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Laser Surgery for Glaucoma

What is it?

  • Laser surgery is a treatment to help control glaucoma (glaw-KO-muh). You may need it if your glaucoma medicines are not helping to keep your eye pressure low enough. You may also have it as a first treatment of glaucoma. Glaucoma is an eye disease. A clear fluid flows through passages inside your eye all the time. With glaucoma, these passages get clogged or blocked. When this happens, fluid in your eye builds up and causes too much pressure inside the eye. Too much pressure against the optic nerve can lead to damage and loss of your vision (sight).
  • Laser surgery uses a tiny, powerful light beam to help your eye drain fluid more easily. By making holes or shrinking clogged areas of the eye, laser surgery can help decrease your eye pressure. Glaucoma laser surgery is usually done at a doctor's office or outpatient surgery clinic. One or both eyes may be done. You should be able to see right after the surgery. Your eyes may feel itchy or "gritty" and swollen, but these feelings should go away in 1 or 2 days. You may be sensitive to light and have slightly blurred vision as your eyes heal. It may take 3 to 4 weeks for your eye pressure to decrease as much as it should after surgery. You may need to take glaucoma medicines even after your laser surgery.
    Picture of a normal eye

Can laser surgery help the type of glaucoma I have?

Laser surgery may not work for every kind of glaucoma. Your eye doctor will do eye tests to learn about your glaucoma. Your doctor may use several kinds of treatments to control it. Treatments may include special eye drops, pills, and laser surgery. Any vision you have lost because of glaucoma will not return, even after laser surgery. The pressure decreasing results of laser surgery vary from person to person. Laser surgery may help control your eye pressure for a period of time, then wear off slowly over time. The following things affect how successful your laser surgery may be:

  • Your age.
  • How your eye is built, and the type of glaucoma you have.
  • If you have had glaucoma laser surgery before.
  • If you have other diseases such as high blood pressure or diabetes.

What happens during laser surgery?

You will be given eye drops to numb your eyes. You will sit in a chair in front of a slit lamp. The laser machine is attached to the slit lamp. Your doctor may use a face holder to help keep your head still during surgery. Your doctor will put a special contact lens on your eye to aim the laser on the areas to be treated. During the treatment, you will see flashes of colored light. Laser surgery may be done one time, and then again at a later date. You may have one of the following types of laser surgery:

  • Laser Trabeculoplasty (truh-BEK-u-lo-plas-tee): This is usually done to treat open-angle glaucoma. Your doctor aims the laser at your trabecular (truh-BEK-u-ler) meshwork. The trabecular meshwork is the place where fluid drains out of your eye. It is located where the iris (colored part) and the cornea (clear "skin" of the eye) meet. Your doctor will point the laser at 50 to 100 spots on the trabecular meshwork. The laser opens clogged areas and helps eye fluid drain out more easily.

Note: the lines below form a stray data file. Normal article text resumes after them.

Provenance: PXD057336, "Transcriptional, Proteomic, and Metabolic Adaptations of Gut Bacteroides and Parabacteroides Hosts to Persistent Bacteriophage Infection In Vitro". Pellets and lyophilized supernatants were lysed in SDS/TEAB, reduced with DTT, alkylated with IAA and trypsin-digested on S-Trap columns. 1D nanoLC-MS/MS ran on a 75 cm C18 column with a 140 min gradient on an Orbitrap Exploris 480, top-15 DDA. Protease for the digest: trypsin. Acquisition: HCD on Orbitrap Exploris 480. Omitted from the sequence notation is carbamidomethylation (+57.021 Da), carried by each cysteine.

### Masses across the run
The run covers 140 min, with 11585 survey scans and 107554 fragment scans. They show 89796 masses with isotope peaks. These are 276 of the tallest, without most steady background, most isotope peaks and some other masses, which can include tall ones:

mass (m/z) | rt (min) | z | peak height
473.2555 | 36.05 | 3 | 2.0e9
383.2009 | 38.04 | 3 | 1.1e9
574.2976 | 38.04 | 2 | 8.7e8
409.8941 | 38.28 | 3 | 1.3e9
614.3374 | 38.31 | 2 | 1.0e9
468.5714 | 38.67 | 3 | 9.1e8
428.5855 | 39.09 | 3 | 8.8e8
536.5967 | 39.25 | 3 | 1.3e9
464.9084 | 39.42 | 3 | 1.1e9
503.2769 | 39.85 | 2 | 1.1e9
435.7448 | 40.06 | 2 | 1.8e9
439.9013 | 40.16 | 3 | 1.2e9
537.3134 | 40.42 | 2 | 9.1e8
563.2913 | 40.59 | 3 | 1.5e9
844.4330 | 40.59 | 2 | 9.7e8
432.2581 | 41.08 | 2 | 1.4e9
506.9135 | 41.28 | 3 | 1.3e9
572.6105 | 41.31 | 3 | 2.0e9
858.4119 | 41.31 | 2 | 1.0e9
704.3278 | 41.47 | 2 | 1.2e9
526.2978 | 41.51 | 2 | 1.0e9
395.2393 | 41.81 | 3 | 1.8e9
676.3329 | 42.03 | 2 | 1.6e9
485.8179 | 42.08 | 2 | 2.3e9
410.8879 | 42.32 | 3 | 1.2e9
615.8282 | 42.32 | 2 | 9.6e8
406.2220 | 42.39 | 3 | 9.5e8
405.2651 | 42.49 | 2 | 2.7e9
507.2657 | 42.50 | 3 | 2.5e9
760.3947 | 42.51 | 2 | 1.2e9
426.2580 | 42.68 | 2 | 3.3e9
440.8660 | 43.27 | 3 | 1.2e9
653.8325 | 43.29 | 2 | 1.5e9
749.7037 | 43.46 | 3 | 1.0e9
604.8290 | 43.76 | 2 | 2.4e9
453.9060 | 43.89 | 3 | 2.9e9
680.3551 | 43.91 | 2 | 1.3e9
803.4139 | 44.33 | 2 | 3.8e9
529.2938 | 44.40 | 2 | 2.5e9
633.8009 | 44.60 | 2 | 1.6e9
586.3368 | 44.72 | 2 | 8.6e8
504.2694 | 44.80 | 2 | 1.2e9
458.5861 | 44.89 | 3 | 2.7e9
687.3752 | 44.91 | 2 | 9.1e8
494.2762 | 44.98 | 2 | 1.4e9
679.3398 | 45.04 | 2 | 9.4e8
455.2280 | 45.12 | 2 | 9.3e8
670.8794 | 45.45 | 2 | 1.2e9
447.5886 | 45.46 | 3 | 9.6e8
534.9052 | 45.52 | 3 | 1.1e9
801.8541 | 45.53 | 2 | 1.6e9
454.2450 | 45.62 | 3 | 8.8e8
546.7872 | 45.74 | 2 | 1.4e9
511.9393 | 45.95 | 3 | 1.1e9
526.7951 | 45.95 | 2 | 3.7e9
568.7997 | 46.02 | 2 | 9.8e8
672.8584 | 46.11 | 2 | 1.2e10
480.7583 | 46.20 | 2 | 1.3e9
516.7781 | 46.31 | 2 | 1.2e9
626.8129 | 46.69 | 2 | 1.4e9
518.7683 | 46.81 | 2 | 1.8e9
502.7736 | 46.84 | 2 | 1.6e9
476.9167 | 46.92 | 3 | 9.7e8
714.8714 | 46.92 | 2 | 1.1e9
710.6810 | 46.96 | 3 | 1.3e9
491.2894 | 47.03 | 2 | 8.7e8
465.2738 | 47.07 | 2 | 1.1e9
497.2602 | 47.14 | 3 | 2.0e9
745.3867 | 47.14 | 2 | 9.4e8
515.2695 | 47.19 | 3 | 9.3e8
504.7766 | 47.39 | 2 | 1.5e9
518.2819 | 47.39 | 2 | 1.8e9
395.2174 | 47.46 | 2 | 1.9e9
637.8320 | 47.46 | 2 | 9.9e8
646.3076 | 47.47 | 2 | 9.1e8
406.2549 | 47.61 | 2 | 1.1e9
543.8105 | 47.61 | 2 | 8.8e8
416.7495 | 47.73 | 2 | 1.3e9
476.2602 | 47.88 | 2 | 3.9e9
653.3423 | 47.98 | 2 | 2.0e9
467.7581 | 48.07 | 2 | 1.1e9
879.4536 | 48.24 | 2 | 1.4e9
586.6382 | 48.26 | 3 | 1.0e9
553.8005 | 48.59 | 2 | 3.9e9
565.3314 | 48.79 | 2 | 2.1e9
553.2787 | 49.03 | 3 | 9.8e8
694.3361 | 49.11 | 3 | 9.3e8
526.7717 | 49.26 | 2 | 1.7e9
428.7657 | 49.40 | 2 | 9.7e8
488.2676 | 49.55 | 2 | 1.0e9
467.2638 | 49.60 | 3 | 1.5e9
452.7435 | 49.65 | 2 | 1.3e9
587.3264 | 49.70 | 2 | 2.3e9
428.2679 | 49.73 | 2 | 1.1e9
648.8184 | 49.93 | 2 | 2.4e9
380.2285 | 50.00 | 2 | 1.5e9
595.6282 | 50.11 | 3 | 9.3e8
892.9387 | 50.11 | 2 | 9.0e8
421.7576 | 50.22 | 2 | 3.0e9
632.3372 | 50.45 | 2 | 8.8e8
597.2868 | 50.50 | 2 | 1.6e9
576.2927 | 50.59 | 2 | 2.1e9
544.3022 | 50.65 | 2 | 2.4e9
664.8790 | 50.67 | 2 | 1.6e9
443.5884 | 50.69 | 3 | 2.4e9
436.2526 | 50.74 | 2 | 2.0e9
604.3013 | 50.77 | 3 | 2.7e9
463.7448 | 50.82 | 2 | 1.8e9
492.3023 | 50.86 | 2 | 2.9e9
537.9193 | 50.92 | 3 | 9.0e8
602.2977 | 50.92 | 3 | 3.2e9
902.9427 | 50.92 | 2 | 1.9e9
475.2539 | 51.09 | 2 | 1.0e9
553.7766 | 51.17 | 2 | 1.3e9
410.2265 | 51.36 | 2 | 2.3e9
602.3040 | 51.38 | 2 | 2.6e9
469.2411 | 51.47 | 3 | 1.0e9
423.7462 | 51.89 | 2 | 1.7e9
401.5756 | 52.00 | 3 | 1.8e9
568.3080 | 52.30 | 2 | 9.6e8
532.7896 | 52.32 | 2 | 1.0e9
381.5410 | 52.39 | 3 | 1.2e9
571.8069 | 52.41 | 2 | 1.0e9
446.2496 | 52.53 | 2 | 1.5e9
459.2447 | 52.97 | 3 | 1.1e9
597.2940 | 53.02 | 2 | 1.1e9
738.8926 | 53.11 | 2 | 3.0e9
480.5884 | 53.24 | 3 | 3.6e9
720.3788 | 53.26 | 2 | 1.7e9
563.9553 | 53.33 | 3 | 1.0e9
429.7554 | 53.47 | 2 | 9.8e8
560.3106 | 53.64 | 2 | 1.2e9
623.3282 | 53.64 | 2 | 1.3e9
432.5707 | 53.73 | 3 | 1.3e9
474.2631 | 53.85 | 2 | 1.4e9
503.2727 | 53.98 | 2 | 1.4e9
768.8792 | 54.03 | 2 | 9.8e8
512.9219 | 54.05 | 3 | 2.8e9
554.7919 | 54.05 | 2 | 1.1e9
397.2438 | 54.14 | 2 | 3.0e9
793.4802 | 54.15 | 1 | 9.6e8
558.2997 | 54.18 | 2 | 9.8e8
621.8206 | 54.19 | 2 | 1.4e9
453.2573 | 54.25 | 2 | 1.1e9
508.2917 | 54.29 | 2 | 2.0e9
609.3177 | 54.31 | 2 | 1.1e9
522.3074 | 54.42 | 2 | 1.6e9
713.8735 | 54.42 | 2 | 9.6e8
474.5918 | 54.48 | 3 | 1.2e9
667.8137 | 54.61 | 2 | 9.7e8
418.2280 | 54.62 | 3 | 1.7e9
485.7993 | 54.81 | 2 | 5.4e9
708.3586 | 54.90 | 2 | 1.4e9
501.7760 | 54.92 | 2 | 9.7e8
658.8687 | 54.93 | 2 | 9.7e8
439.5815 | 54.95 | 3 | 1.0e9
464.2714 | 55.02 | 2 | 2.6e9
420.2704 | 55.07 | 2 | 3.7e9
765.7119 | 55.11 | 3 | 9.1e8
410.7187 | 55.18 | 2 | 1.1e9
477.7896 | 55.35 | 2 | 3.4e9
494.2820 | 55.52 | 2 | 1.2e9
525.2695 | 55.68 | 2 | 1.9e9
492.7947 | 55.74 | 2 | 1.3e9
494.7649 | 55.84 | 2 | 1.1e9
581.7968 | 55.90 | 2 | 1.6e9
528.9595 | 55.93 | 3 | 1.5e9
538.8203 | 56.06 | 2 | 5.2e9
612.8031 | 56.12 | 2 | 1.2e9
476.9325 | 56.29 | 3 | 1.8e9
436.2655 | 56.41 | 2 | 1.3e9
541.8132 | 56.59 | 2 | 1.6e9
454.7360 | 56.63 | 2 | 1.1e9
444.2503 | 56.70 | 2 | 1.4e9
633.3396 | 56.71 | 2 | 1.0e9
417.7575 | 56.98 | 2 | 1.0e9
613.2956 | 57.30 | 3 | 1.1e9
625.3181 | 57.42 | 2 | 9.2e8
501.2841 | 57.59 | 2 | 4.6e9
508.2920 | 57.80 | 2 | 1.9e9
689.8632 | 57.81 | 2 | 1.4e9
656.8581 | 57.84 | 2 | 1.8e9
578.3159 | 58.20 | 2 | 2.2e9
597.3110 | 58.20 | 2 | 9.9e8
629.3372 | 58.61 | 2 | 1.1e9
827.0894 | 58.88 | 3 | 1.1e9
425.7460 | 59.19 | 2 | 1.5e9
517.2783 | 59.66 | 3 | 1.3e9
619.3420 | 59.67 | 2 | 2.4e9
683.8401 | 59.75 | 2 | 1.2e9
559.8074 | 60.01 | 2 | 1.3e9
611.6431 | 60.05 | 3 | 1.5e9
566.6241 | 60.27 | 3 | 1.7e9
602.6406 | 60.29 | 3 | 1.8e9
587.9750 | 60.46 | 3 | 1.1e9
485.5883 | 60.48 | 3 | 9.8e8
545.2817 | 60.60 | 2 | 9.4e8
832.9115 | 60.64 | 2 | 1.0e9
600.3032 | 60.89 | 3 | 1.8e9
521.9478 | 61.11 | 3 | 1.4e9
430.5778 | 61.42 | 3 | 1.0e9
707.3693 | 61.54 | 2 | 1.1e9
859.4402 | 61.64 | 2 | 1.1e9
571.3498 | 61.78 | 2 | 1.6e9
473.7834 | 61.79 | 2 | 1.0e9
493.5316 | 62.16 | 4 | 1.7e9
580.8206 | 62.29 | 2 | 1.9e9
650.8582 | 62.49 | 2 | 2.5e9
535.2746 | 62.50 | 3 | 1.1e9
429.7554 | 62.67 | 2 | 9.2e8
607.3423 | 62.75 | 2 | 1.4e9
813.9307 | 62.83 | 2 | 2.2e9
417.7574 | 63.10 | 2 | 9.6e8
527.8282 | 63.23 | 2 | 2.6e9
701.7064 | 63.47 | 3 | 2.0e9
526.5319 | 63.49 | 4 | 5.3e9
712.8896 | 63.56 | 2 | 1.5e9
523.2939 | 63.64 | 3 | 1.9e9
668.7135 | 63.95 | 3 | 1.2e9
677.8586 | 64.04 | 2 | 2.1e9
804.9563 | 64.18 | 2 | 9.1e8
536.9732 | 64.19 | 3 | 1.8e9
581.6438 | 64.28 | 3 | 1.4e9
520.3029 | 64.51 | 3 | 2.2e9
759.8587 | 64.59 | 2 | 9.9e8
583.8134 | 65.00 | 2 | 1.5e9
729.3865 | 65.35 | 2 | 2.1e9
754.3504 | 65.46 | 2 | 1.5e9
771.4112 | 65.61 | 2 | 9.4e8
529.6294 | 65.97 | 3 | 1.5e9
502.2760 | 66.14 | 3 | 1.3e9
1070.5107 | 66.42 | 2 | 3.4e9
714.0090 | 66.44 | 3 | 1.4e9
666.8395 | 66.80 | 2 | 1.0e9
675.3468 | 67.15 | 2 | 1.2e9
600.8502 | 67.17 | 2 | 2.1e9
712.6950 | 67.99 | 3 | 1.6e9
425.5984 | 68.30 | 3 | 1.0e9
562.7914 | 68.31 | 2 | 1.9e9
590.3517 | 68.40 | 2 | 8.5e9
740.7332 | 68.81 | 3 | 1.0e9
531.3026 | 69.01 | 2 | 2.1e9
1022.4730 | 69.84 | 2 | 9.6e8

• Laser Iridotomy (ear-ih-DAH-tuh-me): This is usually done to treat angle-closure glaucoma. Your doctor will give you eyedrops to constrict (make very small) your pupil. The pupil is the black dot in the middle of your eye. Your doctor will use the laser to make a tiny hole in your iris. This will allow fluid to pass from behind your iris to the trabecular meshwork. Then fluid can drain out of your eye and help decrease your eye pressure.
  • Cyclophotocoagulation (CY-klo-FO-toe-co-ag-u-LA-shun): This is usually done to treat people with severe glaucoma that cannot be controlled by medicines or surgeries. Your eye doctor aims the laser at the white part of the eye (sclera). The laser goes through the sclera to the ciliary (SIL-e-air-e) body. The ciliary body is the part of the eye that makes the eye fluid. The laser damages parts of the ciliary body so that it will make less eye fluid.


Contact the following organizations for more information about glaucoma and laser surgery:

  • Glaucoma Research Foundation
    251 Post St, Ste 600
    San Francisco , CA 94108
    Phone: 1- 415 - 986-3162
    Web Address:
  • International Glaucoma Association
    15 Highpoint Business Village
    Henwood Ashford, Kent , TN24 8DH
    Web Address:
  • The Glaucoma Foundation
    80 Maiden Lane, Ste 1206
    New York City , NY 10038
    Phone: 1- 212 - 285-0080
    Web Address:
  • Prevent Blindness America
    211 W. Wacker Dr, Ste 1700
    Chicago , IL 60606
    Phone: 1- 800 - 331-2020
    Web Address:

Care Agreement

You have the right to help plan your care. Learn about your health condition and how it may be treated. Discuss treatment options with your caregivers to decide what care you want to receive. You always have the right to refuse treatment.

The above information is an educational aid only. It is not intended as medical advice for individual conditions or treatments. Talk to your doctor, nurse or pharmacist before following any medical regimen to see if it is safe and effective for you.

Further information

Always consult your healthcare provider to ensure the information displayed on this page applies to your personal circumstances.